0
$\begingroup$

If $X_n \to_{d} X$ and $Y_n\to_p 0$ then $X_n+Y_n\to_d X,$ where $X_n\to_d X$ means $X_n$ converges to $X$ in distribution and $Y_n\to_p 0$ means that $Y_n$ converges to $0$ in probability.

In order to show this let $Z_n= X_n+Y_n$ then $$F_{Z_n}(t) = P(X_n+Y_n\leq t)$$ $$= P(X_n+Y_n\leq t\cap |Y_n|\leq \epsilon) + P(X_n+Y_n\leq t\cap |Y_n|> \epsilon)$$ $$ \leq P(X_n\leq t+\epsilon) + P(|Y_n|>\epsilon) \to F_{X}(t+\epsilon).$$

This shows that $\limsup F_{Z_n}(t)\leq F_X(t+\epsilon).$ I could try something similar for finding a lower bound for $\liminf F_{Z_n}(t)$, though I am not sure whether I am on the right path. Any hints will be much appreciated.

$\endgroup$
2
$\begingroup$

You showed $$P(X_n + Y_n \le t) \le P(X_n \le t + \epsilon) + P(|Y_n| > \epsilon).$$ A similar argument yields $$P(X_n \le t - \epsilon) \le P(X_n + Y_n \le t) + P(|Y_n| > \epsilon).$$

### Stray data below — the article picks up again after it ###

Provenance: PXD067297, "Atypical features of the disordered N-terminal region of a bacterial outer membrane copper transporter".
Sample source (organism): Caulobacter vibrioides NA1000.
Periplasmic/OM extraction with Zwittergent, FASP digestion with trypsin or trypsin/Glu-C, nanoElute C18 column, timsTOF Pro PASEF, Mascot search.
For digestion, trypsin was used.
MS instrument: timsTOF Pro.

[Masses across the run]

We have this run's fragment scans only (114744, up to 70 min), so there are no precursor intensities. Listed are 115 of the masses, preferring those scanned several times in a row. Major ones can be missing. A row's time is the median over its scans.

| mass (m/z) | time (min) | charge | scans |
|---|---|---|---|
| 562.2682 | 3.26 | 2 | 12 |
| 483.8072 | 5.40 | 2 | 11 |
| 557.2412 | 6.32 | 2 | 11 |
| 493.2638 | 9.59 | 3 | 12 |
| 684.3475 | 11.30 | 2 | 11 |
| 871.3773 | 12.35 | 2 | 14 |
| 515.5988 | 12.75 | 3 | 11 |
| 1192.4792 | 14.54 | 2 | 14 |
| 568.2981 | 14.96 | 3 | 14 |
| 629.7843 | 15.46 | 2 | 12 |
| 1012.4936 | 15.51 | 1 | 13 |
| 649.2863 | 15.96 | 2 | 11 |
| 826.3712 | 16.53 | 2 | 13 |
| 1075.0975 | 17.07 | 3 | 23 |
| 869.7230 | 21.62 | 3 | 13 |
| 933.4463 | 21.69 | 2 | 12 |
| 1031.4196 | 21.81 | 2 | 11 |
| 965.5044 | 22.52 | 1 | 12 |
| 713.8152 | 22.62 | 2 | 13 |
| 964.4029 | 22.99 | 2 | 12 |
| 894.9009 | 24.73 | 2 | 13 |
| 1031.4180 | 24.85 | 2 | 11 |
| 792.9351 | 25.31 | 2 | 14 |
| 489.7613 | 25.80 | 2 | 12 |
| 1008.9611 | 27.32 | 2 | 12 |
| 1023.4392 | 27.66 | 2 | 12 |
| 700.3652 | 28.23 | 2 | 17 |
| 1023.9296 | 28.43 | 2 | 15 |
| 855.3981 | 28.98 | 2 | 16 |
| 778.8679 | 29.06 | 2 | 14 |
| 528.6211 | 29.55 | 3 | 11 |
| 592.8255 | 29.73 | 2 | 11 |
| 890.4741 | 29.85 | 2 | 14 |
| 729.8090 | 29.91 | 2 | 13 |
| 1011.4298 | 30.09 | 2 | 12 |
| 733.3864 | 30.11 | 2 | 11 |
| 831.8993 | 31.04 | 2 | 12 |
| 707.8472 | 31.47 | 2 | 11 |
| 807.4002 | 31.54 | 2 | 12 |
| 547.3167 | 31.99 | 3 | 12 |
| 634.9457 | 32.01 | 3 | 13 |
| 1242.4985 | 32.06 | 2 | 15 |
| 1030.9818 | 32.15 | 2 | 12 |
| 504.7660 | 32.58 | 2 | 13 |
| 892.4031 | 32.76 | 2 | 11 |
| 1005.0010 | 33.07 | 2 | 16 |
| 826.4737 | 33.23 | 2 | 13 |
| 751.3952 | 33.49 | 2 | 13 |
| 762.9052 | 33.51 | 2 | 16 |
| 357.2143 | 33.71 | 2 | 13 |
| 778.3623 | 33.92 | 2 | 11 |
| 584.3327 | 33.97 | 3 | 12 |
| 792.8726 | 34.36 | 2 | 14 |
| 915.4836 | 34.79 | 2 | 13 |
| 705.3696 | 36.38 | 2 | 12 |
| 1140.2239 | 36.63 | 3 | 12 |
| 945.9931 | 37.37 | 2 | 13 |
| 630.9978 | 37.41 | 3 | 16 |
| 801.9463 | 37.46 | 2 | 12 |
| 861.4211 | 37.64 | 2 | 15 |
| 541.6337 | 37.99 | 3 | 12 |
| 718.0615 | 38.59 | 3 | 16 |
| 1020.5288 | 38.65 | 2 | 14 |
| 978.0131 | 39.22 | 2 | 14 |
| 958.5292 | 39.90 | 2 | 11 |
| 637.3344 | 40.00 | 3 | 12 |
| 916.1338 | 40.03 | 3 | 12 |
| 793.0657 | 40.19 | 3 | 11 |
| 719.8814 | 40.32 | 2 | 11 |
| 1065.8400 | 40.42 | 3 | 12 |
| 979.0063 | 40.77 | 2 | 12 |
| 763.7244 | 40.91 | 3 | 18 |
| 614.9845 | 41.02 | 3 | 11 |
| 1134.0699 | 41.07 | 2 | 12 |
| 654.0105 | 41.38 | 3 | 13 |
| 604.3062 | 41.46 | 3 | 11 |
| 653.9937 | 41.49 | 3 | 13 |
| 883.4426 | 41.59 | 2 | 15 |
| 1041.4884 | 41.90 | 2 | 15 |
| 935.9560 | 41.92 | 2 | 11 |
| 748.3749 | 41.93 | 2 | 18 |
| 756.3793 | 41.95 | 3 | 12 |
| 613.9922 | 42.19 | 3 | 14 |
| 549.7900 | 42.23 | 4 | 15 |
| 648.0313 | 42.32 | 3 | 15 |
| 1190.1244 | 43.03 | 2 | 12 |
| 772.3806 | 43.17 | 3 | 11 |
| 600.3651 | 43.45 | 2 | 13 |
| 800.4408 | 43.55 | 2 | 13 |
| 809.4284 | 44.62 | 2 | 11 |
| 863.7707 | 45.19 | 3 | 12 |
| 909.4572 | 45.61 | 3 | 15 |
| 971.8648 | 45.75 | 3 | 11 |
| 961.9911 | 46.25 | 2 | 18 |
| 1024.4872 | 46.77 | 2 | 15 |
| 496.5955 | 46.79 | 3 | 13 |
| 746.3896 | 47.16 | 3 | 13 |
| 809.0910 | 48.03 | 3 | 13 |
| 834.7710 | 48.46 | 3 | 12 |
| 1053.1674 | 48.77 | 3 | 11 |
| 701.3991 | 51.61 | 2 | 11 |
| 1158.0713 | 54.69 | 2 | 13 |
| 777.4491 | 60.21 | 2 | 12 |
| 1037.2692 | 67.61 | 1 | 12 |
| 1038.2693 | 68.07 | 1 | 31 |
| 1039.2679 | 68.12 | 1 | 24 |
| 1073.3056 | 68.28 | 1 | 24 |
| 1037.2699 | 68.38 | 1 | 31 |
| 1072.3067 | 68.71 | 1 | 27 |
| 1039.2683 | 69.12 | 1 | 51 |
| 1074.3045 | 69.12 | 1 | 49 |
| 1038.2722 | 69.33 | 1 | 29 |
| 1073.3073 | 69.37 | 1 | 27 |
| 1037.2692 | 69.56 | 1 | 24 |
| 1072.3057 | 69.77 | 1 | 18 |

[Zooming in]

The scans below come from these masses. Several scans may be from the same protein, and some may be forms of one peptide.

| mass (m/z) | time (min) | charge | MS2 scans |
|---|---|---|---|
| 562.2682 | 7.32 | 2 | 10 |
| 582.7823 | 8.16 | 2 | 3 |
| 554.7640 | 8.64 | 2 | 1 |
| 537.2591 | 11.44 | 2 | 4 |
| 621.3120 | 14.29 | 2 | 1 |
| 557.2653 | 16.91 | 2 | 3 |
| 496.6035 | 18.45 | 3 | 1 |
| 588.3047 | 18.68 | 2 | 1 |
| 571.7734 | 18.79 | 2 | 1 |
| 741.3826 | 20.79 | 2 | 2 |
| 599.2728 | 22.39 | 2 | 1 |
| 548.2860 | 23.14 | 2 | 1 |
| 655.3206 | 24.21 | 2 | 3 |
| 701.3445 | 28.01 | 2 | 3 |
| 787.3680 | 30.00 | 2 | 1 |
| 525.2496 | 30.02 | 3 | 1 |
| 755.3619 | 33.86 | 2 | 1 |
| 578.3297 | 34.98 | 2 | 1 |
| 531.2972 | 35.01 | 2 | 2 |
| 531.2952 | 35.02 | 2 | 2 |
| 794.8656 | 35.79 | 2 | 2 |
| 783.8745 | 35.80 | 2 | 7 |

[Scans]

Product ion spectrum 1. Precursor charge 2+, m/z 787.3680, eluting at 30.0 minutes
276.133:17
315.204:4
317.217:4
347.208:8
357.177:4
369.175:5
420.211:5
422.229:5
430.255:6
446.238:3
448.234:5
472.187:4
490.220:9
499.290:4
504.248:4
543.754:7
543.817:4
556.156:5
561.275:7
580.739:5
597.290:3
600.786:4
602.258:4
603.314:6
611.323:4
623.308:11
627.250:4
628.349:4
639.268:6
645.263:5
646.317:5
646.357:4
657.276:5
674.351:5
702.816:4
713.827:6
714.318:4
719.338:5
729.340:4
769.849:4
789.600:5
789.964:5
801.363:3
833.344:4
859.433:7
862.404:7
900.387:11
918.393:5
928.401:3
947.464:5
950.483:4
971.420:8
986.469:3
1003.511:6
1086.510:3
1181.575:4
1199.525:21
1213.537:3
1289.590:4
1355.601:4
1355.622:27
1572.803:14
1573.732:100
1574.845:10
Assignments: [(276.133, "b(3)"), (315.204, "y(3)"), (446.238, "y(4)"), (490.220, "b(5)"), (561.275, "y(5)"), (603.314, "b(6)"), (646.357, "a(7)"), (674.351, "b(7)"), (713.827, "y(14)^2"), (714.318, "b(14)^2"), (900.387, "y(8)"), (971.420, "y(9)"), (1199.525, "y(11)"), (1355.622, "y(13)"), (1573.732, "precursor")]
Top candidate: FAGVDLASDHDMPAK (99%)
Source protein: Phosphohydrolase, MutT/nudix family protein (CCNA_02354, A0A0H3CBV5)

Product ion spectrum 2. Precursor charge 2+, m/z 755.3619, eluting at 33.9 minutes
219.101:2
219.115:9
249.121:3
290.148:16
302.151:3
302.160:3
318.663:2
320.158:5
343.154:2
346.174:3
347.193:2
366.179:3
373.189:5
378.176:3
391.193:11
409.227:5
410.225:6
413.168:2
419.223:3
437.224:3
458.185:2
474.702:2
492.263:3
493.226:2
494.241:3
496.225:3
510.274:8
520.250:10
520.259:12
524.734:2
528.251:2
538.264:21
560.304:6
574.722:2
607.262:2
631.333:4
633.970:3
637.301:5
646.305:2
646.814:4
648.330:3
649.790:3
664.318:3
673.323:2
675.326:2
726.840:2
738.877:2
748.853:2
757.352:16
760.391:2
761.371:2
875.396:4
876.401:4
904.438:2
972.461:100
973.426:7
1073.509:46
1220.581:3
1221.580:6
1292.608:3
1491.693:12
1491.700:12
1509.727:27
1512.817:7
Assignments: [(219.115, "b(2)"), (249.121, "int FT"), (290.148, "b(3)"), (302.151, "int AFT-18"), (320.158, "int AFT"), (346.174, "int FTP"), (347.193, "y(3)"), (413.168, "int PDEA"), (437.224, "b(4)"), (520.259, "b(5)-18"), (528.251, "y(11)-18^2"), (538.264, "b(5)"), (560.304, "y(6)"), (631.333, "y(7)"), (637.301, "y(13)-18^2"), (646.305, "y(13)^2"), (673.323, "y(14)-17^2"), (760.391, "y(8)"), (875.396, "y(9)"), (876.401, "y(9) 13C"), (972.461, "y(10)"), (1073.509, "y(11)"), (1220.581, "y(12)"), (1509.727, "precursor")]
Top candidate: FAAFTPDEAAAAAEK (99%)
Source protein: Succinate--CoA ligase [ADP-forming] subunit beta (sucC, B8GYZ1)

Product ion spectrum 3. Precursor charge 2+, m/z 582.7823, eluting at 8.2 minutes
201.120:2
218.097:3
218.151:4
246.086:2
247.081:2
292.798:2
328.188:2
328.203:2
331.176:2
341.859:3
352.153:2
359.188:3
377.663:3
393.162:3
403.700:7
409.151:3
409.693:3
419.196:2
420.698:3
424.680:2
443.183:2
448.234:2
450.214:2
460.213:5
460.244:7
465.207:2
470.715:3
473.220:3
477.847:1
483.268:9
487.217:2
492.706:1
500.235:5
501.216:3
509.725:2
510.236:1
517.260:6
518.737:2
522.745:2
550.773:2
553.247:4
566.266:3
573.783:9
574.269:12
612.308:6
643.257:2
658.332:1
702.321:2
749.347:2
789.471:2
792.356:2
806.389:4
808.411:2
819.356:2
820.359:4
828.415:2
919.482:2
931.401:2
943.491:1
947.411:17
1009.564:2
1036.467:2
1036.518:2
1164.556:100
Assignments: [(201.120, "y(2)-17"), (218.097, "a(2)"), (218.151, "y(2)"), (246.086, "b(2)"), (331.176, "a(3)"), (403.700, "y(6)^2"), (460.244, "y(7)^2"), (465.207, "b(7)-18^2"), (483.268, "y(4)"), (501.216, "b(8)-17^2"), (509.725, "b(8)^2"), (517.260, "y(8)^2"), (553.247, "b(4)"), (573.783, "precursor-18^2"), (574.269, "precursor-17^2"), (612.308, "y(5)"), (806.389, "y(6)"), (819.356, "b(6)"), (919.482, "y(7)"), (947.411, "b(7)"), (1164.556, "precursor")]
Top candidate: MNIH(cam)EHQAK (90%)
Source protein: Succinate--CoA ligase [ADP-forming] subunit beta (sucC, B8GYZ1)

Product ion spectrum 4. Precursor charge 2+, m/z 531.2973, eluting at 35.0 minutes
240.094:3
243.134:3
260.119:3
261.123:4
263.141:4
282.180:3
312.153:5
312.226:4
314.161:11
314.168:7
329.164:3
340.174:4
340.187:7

The first inequality implies $$\limsup_{n \to \infty} F_{Z_n}(t) \le F_X(t+\epsilon)$$ for any $\epsilon > 0$, while the second implies $$\liminf_{n \to \infty} F_{Z_n}(t) \ge F_X(t-\epsilon)$$ for any $\epsilon > 0$.

Taking $\epsilon \to 0$ yields $F_{Z_n}(t) \to F_X(t)$ for any continuity point $t$ of $F_X$; this is precisely the definition of convergence in distribution.

$\endgroup$

Your Answer

By clicking “Post Your Answer”, you agree to our terms of service, privacy policy and cookie policy

Not the answer you're looking for? Browse other questions tagged or ask your own question.